All quiet on the work front today, so sit back and enjoy a bumper roundup of this week’s Russia news.
- The Kyoto Protocol comes into effect today amid concerns in Russia that its inefficient energy sector may soon mean that it has to buy extra carbon emission quotas, rather than sell them for foreign currency, as had been hoped.
- Russia has called for the six-party talks to resume, bluntly saying that North Korea’s decision to pull out was the "wrong choice".
- Venezuela has confirmed that it will go ahead with plans to buy 40 helicopters and 100,000 Kalashnikov rifles from Russia, despite US concerns that some of the weapons might end up in the hands of left-wing Colombian rebels.
- Ex-US Secretary of State Henry Kissinger met with President Putin in Moscow this week. Although officially a personal visit, he is no doubt working at least partially as an ambassador for President Bush, paving the way for the summit between Putin and Bush scheduled to take place in Bratislava on 24 February.
- Russia is to create a professional peacekeeping force that can work in tandem with NATO peacekeepers.
- Despite high-level public disagreements over the future of the Kruile Islands, Russia and Japan are developing a close ties on a practical level, particularly between their navies and coastguards.
- Russia is close to signing a deal with the EU to ease visa restrictions.
- Lukoil has announced that it will buy two of Finland’s main energy companies for around £140 million. Between them Teboil Oy AB and Suomen Petrooli Oy control almost a quarter of the Finland’s retail oil market.
- Russia has offered to sell "military vehicles" to the Palestinian Authority, but claims that it would only do so with Israel’s consent.
- Russia is beginning to express its irritation that the Council of Europe continues to monitor Russia’s compliance with its obligations to undertake legal and judicial reforms.
- Russia is demanding $200-300 million from Georgia, and a ‘special role’ in negotiating settlements to the Abkhazia and South Ossetia conflicts as the price for abandoning it’s bases there.
- The entire leadership of the Georgian military’s general staff has resigned under the orders of its Defense Minister. Nobody seems to know why yet.
- Kyrgyzstan has turned down an American request to host AWACs at the Manas Airbase.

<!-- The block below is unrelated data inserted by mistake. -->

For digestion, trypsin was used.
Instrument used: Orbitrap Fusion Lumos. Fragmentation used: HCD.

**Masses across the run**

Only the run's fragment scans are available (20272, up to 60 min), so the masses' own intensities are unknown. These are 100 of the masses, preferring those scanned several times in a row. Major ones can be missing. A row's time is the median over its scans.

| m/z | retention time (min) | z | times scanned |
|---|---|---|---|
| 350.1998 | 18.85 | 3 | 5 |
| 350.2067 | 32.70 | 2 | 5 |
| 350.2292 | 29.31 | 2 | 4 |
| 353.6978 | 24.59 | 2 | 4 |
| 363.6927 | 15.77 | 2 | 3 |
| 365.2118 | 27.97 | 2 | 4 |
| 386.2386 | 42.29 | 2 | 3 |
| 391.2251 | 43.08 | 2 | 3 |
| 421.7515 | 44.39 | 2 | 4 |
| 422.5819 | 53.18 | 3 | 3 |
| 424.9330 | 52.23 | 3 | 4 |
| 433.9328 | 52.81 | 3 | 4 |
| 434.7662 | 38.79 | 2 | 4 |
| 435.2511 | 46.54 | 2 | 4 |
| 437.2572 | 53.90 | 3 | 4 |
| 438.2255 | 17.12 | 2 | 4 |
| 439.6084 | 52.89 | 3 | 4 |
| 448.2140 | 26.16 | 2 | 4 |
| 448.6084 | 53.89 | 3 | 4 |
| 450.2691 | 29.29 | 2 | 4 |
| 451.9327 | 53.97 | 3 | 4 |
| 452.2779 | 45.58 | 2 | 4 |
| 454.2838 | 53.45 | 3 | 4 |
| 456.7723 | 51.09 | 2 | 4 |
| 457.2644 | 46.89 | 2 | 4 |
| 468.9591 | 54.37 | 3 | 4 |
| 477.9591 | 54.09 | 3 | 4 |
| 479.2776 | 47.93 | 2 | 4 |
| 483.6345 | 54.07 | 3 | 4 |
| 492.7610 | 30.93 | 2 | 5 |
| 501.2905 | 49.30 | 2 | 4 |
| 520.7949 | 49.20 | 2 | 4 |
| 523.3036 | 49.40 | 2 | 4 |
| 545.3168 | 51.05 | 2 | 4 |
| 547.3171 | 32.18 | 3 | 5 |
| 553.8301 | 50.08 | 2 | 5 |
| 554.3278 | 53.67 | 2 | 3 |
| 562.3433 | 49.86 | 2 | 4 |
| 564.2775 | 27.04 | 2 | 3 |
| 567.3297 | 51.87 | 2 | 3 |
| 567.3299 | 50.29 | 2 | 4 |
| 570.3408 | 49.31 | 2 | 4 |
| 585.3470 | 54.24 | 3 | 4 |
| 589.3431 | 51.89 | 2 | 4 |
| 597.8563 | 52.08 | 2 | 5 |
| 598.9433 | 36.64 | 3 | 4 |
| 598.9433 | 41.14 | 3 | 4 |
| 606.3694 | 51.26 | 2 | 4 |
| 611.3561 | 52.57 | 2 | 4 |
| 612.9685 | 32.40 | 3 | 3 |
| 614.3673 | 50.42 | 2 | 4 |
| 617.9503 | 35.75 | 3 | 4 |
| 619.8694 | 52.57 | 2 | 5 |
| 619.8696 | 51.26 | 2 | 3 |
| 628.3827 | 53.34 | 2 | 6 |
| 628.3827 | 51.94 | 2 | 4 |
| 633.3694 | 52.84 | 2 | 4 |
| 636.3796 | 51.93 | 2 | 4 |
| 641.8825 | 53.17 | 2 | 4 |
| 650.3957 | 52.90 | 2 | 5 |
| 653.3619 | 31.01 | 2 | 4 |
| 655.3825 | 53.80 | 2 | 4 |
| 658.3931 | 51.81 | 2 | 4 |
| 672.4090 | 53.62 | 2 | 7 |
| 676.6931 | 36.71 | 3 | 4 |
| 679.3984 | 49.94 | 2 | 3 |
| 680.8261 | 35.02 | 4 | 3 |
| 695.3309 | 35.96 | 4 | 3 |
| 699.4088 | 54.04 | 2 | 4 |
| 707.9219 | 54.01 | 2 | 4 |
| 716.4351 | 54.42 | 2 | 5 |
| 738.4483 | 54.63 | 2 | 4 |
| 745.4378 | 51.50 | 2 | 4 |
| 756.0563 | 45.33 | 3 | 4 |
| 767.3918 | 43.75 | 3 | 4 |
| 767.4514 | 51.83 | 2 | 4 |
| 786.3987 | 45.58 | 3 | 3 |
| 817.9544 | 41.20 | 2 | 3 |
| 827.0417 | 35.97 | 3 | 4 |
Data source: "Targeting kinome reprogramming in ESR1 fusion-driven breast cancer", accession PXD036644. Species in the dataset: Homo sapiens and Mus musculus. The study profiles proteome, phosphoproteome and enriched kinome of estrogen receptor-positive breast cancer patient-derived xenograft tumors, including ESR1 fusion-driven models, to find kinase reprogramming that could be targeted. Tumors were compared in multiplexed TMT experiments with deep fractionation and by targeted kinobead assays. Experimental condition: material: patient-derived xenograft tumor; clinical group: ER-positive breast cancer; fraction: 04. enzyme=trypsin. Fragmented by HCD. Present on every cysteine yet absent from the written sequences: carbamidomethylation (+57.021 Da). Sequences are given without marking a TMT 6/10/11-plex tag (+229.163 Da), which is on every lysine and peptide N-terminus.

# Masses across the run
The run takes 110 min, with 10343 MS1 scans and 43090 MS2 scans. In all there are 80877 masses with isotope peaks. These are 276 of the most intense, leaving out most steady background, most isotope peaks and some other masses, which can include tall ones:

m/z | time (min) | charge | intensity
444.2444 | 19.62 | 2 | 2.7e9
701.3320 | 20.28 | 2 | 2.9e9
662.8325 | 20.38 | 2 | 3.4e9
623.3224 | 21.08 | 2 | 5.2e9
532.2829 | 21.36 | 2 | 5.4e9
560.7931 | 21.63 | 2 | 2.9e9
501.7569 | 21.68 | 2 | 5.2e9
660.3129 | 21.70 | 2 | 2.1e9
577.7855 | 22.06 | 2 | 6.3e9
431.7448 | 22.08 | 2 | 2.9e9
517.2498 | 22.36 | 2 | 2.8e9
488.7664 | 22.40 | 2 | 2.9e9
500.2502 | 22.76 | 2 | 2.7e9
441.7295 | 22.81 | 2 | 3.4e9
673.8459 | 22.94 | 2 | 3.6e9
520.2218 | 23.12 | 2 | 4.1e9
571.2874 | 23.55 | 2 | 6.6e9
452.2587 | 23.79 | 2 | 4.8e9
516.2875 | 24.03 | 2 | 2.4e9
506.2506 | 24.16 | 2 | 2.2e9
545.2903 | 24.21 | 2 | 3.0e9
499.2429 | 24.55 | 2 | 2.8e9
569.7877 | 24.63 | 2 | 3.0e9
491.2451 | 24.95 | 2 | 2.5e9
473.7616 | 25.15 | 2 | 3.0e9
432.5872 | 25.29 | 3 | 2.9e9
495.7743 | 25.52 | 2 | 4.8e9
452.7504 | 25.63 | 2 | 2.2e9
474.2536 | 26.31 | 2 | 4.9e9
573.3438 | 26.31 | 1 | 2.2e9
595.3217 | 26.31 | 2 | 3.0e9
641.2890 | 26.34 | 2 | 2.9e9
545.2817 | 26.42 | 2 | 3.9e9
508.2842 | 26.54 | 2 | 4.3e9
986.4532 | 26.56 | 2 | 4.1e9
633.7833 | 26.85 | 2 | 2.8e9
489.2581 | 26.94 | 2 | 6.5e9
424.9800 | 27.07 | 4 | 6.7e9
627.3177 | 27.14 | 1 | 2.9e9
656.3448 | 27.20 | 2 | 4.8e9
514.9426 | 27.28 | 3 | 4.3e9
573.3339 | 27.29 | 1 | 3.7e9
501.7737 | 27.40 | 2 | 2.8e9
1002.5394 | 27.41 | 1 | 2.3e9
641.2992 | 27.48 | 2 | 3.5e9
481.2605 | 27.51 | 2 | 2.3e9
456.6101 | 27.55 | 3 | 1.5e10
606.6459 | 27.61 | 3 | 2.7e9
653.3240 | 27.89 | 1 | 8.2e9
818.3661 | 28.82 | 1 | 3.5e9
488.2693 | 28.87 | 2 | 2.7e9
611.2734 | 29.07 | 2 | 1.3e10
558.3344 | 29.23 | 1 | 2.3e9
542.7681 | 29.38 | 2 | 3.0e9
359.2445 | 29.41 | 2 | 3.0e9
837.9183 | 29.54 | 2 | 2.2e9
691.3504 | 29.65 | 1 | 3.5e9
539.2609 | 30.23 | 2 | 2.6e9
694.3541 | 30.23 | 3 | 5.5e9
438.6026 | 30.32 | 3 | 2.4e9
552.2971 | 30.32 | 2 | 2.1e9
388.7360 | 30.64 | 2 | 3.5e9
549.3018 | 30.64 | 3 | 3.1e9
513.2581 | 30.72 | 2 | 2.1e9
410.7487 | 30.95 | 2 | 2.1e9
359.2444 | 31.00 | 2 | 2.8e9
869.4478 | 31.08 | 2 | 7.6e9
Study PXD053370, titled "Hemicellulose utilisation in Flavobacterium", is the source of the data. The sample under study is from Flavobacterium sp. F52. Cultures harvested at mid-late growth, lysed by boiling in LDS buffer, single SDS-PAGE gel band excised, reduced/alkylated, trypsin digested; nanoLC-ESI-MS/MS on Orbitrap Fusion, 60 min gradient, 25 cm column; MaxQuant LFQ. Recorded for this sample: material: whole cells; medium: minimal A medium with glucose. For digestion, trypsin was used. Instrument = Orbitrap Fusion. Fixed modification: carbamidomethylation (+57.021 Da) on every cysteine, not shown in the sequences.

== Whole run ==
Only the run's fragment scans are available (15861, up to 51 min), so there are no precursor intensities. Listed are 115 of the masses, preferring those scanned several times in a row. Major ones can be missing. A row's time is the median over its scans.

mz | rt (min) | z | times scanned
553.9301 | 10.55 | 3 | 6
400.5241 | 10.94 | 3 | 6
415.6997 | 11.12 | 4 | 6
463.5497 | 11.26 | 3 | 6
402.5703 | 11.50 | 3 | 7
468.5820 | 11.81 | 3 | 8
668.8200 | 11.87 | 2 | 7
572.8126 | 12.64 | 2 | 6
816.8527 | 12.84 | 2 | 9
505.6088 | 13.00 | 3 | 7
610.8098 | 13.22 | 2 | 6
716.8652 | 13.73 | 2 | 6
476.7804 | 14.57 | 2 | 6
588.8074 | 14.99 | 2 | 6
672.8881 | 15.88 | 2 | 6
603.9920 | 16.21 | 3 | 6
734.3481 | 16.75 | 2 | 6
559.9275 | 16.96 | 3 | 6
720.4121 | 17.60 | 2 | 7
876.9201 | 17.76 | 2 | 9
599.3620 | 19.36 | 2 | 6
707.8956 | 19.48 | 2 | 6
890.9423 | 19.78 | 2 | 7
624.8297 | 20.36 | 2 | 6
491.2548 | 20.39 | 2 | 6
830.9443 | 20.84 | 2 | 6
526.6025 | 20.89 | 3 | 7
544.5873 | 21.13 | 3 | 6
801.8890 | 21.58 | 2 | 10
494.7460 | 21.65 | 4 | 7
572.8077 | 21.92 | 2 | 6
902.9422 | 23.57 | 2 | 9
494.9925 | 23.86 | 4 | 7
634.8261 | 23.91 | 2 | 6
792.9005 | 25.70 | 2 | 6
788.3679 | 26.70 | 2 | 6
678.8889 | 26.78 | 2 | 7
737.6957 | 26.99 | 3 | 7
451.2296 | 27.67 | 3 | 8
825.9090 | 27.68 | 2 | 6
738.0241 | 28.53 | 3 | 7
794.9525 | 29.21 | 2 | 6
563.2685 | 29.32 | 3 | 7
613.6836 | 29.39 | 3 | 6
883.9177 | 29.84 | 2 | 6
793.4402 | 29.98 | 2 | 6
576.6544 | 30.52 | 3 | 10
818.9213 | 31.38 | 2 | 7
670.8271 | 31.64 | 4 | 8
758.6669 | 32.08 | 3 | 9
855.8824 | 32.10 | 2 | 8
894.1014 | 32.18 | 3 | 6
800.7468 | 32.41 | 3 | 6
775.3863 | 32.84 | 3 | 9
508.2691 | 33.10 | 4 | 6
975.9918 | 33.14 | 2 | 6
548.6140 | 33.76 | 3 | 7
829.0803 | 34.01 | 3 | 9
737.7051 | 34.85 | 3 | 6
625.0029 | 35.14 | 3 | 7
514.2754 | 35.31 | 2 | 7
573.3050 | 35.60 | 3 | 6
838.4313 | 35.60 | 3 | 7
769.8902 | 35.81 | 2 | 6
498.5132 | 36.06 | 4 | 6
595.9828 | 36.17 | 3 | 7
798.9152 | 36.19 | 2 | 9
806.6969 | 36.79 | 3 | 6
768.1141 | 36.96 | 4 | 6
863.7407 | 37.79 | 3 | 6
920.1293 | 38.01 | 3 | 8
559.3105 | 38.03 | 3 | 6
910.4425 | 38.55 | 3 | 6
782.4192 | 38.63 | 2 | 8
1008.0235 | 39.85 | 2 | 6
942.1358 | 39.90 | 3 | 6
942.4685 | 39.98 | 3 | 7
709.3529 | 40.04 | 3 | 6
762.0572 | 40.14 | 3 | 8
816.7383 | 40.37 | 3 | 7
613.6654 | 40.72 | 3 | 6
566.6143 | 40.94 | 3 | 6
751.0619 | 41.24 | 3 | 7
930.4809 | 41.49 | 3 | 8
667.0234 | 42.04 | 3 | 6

- In a sign of the increasingly close ties between Russia and Belarus, the two are this week holding a joint military exercise.
- A Duma committee is considering sanctions against Moldova if it refuses to lift its blockade of breakaway republic Transdniestria.
- Talks in the Turkmen capital Ashgabat failed to resolve the dispute of supplies over natural gas. Turkmenistan has suspended supplies to Russia, and is holding out for an increased price.
- More than 250,000 took to the streets across Russia this weekend. Many were protesting against Putin and his reforms, but many also (in separate marches, thankfully) demonstrating their support of Putin. There are rumours that many of the pro-Putin marchers were students offered extra-credit for their participation and soldiers who were simply ordered to attend.
- Louise Arbour, the UN High Commissioner for Human Rights, has announced that she will visit Chechnya. She also announced the the UNHCR will open a representative office in Russia.
- Prime Minister Mikhail Fradkov criticised his government’s largely ineffective anti-corruption campaign. Although 7,000 bribes were reportedly taken by Interior Ministry officials alone, he believes that this is just the tip of the iceberg.
- Forum 18, a Norwegian organisation promoting religious freedom, has just released a survey of Russia. "Fluctuation in religious freedom policy remains its distinguishing feature in Russia", it argues. The report also notes the "symbiotic" relationship between the state and the Orthodox Church.
- Swimming great Alexander Popov has retired at the age of 33.
Business & Economics
- Sistema, Russia’s largest mobile phone group, was floated on the London Stock Exchange on Monday. It was the largest initial public offering of a Russian company anywhere in the world.
- Yukos has announced that, on top of its earlier decision to sue the Russian government, it has sued Gazprom, Gazpromneft, Baikal Finance Group and Rosneft for £20 billion damages in a Houston court.
- A list of Russia’s richest people, published by Finams magazine, shows that the influence of steel magnates may be about to outstrip that of Russia’s oil barons. The 10 fastest growing fortunes are all held by men in the metals industry, mainly as a result of last year’s 50% price rise in metals.
- Rosoboronexport, a state-owned arms company, is considering accepting mineral rights instead of cash payments for its weapons.
- Foreign companies are to be barred from bidding in mineral auctions through 2005.
- Not only does Russia now have its first professional blogger, but the Orthodox Church is also getting into blogging in a big way.